E-Commerce Surge Raises Questions in Counting Logistics Workers

December 26, 2019
ecommerce | forwarding | freight | hiring | logistics | seasonal hiring

Seasonal hiring growth rates obscured by the use of staffing agencies instead of direct seasonal employment from the company. An insight into how job definitions are muddled with the rise of ecommerce and huge demand by warehousing companies for seasonal help.

The annual holiday hiring rush at warehousing and delivery operations is under way, but measuring which jobs are in demand is proving complicated in the e-commerce era.

Tracking hiring trends is difficult because accelerating online sales growth and the competition in behind-the-scenes logistics has scrambled traditional job categories, highlighting differences in how federal researchers count jobs and how two key sectors tied to e-commerce bring on seasonal help.

Parcel-delivery companies and warehouse operators, whose ranks include the vast fulfillment centers that process online orders, both rely on thousands of extra workers to handle surging volumes in November and December.

But warehousing companies rely heavily on workers paid by staffing agencies, particularly during the holidays. The Labor Department counts those jobs as temporary-help services, according to a department economist, suggesting large numbers of warehouse workers aren’t counted in the sector’s real job growth.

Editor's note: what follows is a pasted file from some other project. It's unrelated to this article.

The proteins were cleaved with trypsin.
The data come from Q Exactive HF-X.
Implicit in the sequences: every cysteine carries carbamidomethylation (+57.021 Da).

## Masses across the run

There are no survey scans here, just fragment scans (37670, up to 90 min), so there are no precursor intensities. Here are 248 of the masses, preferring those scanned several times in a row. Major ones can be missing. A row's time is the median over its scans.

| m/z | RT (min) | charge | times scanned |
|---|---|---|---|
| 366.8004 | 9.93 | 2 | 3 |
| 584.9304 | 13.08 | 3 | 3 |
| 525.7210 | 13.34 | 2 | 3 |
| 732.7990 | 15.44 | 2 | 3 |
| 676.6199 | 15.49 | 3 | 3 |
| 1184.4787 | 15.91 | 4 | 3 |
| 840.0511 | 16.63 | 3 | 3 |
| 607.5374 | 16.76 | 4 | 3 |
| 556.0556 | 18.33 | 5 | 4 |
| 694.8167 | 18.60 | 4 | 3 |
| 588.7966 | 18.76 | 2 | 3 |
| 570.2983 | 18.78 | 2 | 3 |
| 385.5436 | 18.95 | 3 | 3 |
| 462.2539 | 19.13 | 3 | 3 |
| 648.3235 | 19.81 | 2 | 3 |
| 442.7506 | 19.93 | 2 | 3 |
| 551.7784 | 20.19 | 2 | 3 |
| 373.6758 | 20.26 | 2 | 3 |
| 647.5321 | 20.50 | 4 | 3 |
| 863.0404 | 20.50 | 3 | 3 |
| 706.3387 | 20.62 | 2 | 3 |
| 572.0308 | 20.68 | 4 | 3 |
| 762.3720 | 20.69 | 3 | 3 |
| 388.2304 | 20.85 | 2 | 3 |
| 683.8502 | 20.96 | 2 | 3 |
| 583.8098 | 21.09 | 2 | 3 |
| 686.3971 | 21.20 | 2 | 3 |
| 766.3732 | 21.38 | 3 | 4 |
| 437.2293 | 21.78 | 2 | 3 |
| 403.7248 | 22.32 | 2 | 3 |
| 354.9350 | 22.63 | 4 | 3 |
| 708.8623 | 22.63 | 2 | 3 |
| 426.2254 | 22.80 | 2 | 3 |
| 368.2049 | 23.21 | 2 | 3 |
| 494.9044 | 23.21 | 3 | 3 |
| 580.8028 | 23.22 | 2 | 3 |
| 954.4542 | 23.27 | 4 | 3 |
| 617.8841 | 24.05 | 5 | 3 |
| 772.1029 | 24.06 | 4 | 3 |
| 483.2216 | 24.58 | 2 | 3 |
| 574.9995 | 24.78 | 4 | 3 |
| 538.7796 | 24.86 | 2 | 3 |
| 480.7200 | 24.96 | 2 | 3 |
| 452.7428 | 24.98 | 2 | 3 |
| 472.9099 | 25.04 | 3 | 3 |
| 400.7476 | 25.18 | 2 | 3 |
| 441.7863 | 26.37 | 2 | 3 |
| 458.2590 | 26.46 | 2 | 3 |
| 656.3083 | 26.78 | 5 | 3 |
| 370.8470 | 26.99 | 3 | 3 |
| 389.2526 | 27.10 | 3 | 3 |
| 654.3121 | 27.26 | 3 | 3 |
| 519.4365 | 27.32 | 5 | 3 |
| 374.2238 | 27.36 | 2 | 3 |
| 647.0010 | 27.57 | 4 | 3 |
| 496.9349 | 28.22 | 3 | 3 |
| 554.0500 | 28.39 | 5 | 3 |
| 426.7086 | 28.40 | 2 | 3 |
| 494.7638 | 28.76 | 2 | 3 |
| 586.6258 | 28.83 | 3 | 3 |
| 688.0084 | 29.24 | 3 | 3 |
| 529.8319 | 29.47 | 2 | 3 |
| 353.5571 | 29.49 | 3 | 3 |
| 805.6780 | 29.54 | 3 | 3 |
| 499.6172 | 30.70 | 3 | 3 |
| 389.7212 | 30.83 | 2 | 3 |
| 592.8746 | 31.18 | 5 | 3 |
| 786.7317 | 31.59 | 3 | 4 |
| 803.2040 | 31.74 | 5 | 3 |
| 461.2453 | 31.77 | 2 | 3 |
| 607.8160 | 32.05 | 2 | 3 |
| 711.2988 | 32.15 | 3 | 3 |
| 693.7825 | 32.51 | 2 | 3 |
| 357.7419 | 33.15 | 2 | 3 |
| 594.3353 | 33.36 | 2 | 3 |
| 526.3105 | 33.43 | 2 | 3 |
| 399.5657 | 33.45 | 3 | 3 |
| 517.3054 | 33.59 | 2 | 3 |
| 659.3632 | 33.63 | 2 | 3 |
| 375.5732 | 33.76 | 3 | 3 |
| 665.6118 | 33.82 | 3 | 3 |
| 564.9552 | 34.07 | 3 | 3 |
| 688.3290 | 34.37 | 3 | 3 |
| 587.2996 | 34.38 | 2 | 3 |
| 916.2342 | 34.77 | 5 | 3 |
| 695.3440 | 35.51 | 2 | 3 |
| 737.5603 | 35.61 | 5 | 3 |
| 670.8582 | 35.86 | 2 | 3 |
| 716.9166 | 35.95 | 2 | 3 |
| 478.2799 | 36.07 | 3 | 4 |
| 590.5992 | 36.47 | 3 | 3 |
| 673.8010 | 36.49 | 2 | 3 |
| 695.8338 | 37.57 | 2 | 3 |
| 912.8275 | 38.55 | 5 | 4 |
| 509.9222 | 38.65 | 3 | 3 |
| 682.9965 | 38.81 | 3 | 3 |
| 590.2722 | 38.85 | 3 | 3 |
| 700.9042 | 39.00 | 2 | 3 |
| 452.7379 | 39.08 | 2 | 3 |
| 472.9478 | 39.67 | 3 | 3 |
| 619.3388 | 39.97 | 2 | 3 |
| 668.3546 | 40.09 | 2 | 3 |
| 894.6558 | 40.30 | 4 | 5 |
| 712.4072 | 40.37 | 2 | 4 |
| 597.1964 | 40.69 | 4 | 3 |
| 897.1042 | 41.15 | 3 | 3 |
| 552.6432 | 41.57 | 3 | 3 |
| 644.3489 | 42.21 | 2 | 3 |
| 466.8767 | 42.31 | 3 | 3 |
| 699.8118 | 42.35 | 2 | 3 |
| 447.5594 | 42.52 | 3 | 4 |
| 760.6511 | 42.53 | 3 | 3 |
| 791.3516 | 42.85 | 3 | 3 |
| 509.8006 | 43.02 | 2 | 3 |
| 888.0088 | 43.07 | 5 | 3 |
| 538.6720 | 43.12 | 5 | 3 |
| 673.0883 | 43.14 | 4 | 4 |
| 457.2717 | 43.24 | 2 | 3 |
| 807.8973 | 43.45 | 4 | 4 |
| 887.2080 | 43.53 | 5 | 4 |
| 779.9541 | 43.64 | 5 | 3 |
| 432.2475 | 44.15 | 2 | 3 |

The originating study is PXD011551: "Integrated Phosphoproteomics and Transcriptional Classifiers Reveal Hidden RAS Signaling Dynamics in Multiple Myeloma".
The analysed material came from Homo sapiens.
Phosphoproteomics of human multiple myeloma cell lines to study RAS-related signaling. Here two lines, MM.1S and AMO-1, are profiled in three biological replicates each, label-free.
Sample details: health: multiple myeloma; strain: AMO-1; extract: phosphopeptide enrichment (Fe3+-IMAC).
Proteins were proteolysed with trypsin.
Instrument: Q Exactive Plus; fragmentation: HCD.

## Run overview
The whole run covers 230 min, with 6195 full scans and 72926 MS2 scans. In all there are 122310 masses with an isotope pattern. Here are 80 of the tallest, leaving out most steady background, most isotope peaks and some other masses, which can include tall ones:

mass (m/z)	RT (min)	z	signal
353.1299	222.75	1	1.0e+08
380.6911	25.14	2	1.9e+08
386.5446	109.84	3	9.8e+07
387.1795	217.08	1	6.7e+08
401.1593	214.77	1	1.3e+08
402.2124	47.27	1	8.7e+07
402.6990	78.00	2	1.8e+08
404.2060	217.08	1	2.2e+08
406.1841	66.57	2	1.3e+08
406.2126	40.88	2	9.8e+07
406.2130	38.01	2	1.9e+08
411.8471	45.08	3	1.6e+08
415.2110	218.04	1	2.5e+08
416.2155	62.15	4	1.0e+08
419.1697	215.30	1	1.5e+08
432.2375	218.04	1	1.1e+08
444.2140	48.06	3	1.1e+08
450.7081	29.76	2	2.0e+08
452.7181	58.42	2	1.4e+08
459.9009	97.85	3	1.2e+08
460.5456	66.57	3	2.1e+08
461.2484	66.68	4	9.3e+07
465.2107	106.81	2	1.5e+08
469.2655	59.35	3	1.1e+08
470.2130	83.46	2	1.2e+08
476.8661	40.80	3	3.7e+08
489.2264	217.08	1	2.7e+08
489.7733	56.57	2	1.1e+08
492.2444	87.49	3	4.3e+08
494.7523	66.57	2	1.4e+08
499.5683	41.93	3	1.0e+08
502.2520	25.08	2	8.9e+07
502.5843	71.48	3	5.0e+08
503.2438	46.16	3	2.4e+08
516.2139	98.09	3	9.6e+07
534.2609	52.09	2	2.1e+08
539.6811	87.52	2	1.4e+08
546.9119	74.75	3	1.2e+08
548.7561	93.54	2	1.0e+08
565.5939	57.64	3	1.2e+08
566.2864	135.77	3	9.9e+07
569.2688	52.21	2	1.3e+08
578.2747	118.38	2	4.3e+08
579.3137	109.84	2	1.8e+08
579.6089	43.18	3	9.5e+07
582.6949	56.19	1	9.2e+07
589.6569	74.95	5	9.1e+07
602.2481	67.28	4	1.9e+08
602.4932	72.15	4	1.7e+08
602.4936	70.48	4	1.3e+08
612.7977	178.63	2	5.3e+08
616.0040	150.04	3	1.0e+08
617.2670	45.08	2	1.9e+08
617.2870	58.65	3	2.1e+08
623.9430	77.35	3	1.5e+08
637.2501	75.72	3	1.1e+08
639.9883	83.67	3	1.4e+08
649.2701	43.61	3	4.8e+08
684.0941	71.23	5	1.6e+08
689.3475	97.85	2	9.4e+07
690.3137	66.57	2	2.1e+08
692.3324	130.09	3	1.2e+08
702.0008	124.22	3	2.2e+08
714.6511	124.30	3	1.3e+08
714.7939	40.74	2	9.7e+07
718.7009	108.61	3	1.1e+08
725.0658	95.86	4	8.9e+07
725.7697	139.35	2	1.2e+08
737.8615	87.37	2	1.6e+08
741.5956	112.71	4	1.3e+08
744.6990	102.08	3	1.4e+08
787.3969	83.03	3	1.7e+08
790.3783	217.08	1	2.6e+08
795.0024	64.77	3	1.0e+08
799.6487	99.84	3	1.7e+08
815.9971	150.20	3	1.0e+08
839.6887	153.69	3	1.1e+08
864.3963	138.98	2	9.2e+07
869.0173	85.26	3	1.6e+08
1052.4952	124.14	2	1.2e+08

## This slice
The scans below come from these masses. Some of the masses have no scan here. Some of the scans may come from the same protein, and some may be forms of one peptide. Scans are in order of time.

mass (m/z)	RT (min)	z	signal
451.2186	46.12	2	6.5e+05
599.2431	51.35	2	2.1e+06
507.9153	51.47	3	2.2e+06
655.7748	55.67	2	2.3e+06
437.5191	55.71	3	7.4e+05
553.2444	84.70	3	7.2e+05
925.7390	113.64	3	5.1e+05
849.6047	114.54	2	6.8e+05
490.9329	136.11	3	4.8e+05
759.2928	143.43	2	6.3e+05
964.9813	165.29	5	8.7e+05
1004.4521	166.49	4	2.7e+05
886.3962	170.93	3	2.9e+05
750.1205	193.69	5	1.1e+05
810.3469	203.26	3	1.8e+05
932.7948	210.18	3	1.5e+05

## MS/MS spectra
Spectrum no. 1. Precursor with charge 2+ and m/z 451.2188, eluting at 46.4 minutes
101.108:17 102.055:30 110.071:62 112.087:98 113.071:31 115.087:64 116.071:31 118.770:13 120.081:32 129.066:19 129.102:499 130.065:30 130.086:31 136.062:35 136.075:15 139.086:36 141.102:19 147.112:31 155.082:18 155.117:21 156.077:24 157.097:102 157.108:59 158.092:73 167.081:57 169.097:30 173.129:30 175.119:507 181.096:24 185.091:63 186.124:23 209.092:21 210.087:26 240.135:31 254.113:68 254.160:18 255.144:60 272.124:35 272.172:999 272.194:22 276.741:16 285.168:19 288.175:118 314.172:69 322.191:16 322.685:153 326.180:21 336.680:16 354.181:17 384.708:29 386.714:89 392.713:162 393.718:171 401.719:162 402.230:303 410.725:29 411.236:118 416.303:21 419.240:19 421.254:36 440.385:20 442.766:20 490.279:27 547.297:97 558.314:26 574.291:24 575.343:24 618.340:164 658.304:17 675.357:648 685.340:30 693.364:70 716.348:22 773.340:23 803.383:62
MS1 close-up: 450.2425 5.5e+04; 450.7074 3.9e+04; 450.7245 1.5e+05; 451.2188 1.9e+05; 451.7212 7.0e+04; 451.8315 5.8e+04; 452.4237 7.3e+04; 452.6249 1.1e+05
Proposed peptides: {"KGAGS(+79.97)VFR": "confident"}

Businesses use federal employment data to help decide where to locate new warehouses as they try to match labor pools with changes in supply chains driven by digital commerce.

Difficulties accurately counting warehouse workers have led to “vast variations in employment estimates,” Beth Gutelius, associate director of the University of Illinois at Chicago’s Center for Urban Economic Development, and Nik Theodore, director of the center, wrote in an October research paper.

“You can easily count the number of direct-hire workers, and there is really no way to estimate how many temporary-hire workers are added because of the way [the Bureau of Labor Statistics] collects data.” Ms. Gutelius said in an interview. “It makes it really hard to get a real idea of wages and employment in the industry.”

That could help explain a divide in seasonal hiring growth between the two sectors in federal data over the past five years, when U.S. holiday e-commerce sales rose by around 72% to $126 billion, according to Adobe Systems Inc., which tracks activity on thousands of websites.

Between 2014 and 2018, courier and messenger companies boosted payrolls between 29% and 37% annually in the period between September and December, according to a Wall Street Journal analysis of Labor Department data, using figures that weren’t adjusted to smooth out the influence of seasonal hiring.

Content reprinted from THE WALL STREET JOURNAL, By Jennifer Smith, Nov. 27, 2019, 1:47 pm ET Read more…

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